0320 Epley column

Thanks to the coronavirus, we're all going to be stuck at home this weekend with nothing to do unless we decide to go grab another pack of Charmin.

So, maybe it's time to bring one of your favorite old board games out of the closet. That's one of the best activities to bring the family together, after all.

Just remember to follow those CDC-recommended preventative measures. And if you've got more than 10 people in your family...well, some of them are just gonna have to go do something else.

With that in mind, here are the top five board games to play 6 feet apart:


While the world's economy sags, build your own financial empire. Just because utility companies are suspending late fees and disconnections doesn't mean you shouldn't charge your husband full price when he lands on Water Works. Instead of taking the chance of going out in public, land on the Chance space so you can pass Go and collect $200 before Mitt's $1,000 check comes in the mail.


We all know it was Colonel Mustard in the Conservatory with the Lead Pipe. And he probably whacked Professor Plum with it for using the last roll of Angel Soft. The good news is this game has plenty of rooms to help with social distancing! Keep mom in the Library, dad in the Study and little brother in the Billiard Room while you head to the Kitchen to collect more evidence and make your final guess.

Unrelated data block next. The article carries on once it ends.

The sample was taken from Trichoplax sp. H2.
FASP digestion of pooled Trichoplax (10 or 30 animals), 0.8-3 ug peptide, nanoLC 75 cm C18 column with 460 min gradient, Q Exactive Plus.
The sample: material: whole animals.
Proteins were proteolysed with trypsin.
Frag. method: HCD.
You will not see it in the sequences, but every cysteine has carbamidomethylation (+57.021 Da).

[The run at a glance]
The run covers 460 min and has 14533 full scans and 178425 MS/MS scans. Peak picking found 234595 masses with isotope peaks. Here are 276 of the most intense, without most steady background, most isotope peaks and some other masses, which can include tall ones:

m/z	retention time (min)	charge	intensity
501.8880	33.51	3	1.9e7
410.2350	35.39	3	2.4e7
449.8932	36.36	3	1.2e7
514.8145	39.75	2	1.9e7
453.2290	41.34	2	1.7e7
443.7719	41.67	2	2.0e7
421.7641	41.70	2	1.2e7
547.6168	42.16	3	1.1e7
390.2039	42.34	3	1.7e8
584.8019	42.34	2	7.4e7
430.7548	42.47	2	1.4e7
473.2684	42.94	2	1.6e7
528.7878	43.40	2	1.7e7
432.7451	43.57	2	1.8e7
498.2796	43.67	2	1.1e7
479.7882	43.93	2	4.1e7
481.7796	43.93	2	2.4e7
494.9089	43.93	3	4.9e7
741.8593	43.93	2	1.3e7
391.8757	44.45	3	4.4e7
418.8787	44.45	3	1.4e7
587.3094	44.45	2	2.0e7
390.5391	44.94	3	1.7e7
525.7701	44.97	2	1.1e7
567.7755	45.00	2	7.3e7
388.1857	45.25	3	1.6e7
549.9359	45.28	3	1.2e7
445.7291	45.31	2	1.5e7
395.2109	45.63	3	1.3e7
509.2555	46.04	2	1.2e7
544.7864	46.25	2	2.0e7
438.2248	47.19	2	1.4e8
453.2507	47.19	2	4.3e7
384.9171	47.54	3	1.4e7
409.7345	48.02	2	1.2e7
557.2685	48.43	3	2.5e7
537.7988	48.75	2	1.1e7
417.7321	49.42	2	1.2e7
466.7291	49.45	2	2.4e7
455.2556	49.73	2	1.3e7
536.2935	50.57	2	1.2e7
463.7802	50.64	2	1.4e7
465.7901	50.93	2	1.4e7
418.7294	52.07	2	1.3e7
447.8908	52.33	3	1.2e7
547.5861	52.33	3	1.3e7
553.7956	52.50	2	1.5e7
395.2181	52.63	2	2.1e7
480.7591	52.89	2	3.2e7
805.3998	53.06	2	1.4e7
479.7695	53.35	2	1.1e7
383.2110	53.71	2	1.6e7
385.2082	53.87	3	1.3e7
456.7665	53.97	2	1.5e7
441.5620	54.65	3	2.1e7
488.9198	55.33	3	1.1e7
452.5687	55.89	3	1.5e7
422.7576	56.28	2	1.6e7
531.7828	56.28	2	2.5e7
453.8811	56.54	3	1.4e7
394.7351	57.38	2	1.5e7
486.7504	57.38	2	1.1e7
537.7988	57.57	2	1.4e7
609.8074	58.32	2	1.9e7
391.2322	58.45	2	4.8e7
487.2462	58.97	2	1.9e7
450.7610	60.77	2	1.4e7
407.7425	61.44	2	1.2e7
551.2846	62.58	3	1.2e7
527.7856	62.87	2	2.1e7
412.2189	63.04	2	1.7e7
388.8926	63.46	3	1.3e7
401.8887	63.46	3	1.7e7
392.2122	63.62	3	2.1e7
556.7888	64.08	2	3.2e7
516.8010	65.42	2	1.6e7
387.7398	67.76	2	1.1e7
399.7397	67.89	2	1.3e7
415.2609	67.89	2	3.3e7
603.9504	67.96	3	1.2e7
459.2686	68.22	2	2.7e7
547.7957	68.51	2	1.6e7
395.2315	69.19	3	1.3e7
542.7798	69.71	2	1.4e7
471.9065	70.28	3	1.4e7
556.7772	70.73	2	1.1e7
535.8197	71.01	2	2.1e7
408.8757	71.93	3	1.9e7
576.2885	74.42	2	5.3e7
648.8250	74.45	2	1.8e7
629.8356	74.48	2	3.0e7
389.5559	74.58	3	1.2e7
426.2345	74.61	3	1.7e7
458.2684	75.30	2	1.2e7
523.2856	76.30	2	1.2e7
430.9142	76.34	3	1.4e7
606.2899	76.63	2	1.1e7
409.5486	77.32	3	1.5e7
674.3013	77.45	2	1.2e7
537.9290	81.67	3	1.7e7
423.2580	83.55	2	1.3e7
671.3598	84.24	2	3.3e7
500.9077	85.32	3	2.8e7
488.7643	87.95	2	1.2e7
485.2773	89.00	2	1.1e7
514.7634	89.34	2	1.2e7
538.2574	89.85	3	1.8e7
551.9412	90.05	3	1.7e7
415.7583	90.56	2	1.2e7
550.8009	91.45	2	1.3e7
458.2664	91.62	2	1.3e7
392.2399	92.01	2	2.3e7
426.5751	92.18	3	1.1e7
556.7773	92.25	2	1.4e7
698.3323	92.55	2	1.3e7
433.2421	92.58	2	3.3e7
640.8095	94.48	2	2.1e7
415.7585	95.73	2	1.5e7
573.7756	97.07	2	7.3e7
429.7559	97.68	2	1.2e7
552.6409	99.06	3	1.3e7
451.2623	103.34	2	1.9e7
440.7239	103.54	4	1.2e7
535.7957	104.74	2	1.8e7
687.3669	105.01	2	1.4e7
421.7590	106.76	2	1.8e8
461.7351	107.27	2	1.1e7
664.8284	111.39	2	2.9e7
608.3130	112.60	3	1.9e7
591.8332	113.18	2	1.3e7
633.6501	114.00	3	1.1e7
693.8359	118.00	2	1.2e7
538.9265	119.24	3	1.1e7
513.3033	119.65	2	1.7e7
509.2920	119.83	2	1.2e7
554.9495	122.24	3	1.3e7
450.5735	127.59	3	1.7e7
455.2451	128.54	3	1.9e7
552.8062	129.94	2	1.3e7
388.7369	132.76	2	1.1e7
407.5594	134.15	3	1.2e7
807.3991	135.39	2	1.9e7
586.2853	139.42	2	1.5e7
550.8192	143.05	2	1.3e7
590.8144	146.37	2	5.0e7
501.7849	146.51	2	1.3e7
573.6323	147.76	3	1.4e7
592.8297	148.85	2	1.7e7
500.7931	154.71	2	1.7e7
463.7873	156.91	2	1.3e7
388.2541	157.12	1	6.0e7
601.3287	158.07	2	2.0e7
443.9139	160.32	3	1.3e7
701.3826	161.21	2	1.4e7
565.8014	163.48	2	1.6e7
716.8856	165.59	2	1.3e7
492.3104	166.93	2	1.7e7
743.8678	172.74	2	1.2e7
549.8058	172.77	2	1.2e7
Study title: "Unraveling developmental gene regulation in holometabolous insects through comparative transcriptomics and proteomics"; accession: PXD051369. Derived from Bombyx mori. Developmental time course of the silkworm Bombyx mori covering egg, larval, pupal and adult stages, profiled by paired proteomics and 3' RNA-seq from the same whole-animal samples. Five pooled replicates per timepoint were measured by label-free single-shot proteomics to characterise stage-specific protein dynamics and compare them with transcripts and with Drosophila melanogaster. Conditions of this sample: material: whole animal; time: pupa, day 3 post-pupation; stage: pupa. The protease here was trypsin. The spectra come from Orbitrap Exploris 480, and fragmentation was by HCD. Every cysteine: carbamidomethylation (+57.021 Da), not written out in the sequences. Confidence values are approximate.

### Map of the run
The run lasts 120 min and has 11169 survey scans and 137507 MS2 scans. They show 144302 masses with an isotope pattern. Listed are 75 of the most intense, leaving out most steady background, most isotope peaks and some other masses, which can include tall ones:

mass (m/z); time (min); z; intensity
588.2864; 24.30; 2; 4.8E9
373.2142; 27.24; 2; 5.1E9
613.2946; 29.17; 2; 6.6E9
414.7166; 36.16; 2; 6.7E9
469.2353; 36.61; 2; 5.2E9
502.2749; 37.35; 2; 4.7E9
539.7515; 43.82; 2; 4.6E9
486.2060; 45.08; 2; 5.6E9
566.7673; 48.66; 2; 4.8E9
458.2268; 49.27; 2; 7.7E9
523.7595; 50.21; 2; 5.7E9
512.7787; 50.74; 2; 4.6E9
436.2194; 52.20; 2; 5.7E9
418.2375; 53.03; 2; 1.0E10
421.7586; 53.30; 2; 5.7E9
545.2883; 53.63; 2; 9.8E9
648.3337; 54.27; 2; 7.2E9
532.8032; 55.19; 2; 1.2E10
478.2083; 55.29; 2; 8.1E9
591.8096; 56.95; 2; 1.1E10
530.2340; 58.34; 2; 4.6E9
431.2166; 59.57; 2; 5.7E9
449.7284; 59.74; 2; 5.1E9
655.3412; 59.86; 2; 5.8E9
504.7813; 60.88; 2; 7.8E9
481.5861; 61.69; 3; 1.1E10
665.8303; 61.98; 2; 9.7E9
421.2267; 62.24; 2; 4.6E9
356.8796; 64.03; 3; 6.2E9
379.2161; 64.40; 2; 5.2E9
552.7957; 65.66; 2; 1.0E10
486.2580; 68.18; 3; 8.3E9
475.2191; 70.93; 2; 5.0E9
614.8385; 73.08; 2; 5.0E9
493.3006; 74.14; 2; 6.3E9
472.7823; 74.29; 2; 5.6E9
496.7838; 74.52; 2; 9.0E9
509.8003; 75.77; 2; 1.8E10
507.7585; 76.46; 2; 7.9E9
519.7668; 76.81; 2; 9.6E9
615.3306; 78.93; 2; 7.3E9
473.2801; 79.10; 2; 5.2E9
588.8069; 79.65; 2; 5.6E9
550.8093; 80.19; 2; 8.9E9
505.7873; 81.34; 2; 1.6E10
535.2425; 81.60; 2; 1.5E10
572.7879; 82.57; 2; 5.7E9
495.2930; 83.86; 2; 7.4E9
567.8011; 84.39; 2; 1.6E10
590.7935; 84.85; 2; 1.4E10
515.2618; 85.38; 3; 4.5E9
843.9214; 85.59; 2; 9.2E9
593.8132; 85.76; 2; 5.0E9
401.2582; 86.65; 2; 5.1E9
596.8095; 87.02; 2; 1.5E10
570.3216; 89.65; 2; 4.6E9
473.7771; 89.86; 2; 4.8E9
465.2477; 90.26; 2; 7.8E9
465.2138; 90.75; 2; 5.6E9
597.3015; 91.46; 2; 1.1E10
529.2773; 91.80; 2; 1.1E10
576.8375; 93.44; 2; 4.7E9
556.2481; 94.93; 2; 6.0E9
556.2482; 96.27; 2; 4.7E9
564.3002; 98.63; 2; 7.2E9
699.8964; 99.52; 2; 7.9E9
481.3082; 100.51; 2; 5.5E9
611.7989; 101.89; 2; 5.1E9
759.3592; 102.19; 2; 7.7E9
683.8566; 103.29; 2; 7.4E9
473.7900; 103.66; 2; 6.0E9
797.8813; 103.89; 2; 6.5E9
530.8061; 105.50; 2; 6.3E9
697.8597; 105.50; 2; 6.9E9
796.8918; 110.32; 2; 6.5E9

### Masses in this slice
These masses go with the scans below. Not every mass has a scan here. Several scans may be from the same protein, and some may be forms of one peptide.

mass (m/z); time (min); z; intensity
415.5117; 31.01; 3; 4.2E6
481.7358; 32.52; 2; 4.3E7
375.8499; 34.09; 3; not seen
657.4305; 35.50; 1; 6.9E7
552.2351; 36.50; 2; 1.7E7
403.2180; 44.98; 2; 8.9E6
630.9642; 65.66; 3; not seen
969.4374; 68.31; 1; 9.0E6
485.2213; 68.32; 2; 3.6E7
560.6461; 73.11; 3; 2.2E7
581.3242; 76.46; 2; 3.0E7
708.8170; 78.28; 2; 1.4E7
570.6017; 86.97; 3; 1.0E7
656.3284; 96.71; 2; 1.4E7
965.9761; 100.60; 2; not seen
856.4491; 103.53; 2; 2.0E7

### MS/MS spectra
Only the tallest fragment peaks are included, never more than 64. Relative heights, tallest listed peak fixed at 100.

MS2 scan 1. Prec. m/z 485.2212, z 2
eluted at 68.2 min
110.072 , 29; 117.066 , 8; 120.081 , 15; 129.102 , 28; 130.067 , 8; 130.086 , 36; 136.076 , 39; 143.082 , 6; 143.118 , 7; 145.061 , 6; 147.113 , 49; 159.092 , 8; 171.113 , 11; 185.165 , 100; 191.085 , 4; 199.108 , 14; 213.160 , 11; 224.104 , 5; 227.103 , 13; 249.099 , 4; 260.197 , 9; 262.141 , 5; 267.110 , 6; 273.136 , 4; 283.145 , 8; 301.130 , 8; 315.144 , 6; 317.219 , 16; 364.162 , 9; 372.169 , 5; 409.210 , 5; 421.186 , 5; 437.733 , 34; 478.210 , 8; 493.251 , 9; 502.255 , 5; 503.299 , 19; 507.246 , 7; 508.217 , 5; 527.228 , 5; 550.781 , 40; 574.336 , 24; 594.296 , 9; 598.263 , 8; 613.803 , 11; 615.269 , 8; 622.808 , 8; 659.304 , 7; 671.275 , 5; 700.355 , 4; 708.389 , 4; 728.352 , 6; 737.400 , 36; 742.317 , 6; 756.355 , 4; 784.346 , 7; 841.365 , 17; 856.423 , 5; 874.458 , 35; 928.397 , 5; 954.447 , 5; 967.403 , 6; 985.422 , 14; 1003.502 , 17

The Game of Life

Hark back to cherished memories of the everyday routine. If you think hard enough, you might almost be able to remember what it was like. Instead of working from home, you can switch careers at the spur of a moment. And the paydays are really close together! And while you're at it, make your moves on the board to let the kids know you expect to go to the nice retirement home when the time comes.


Pretend you're back in the paper products aisle at Food Lion or Walmart by using your green peg to stomp all over Little Johnny's red peg and send him to the back of the line. He's not getting your Quilted Northern. The Pop-O-Matic really sets a good example because it shelters in place the dice in a small group. Those things listen to the Centers for Disease Control and Prevention better than most people.


Get your Howard Hughes on and spell out Q-U-A-R-A-N-T-I-N-E. That's 19 points on its own, but I suggest you hit that triple world score space and make it a 57. Some other surefire winners to fit the theme: nucleocapsid, pleomorphic, ctyoplasm, ribosome. Normally, the Merriam-Webster is the only tool at your disposal. But I think we can make exceptions for a biology textbook or a medical journal here.

Epley, Justin

Justin Epley

The News Herald

If you couldn't tell, the only real purpose of this column was to lighten the mood a little during a serious time. If you play some of these games, wash your hands before and after and don’t blow on the dice for good luck.

Please continue practicing good hygiene and sanitation protocols, stay safe and follow recommendations and requirements from the powers-that-be while we ride this thing out!

Justin Epley is a staff writer for The News Herald. He can be reached at jepley@morganton.com or 828-432-8943.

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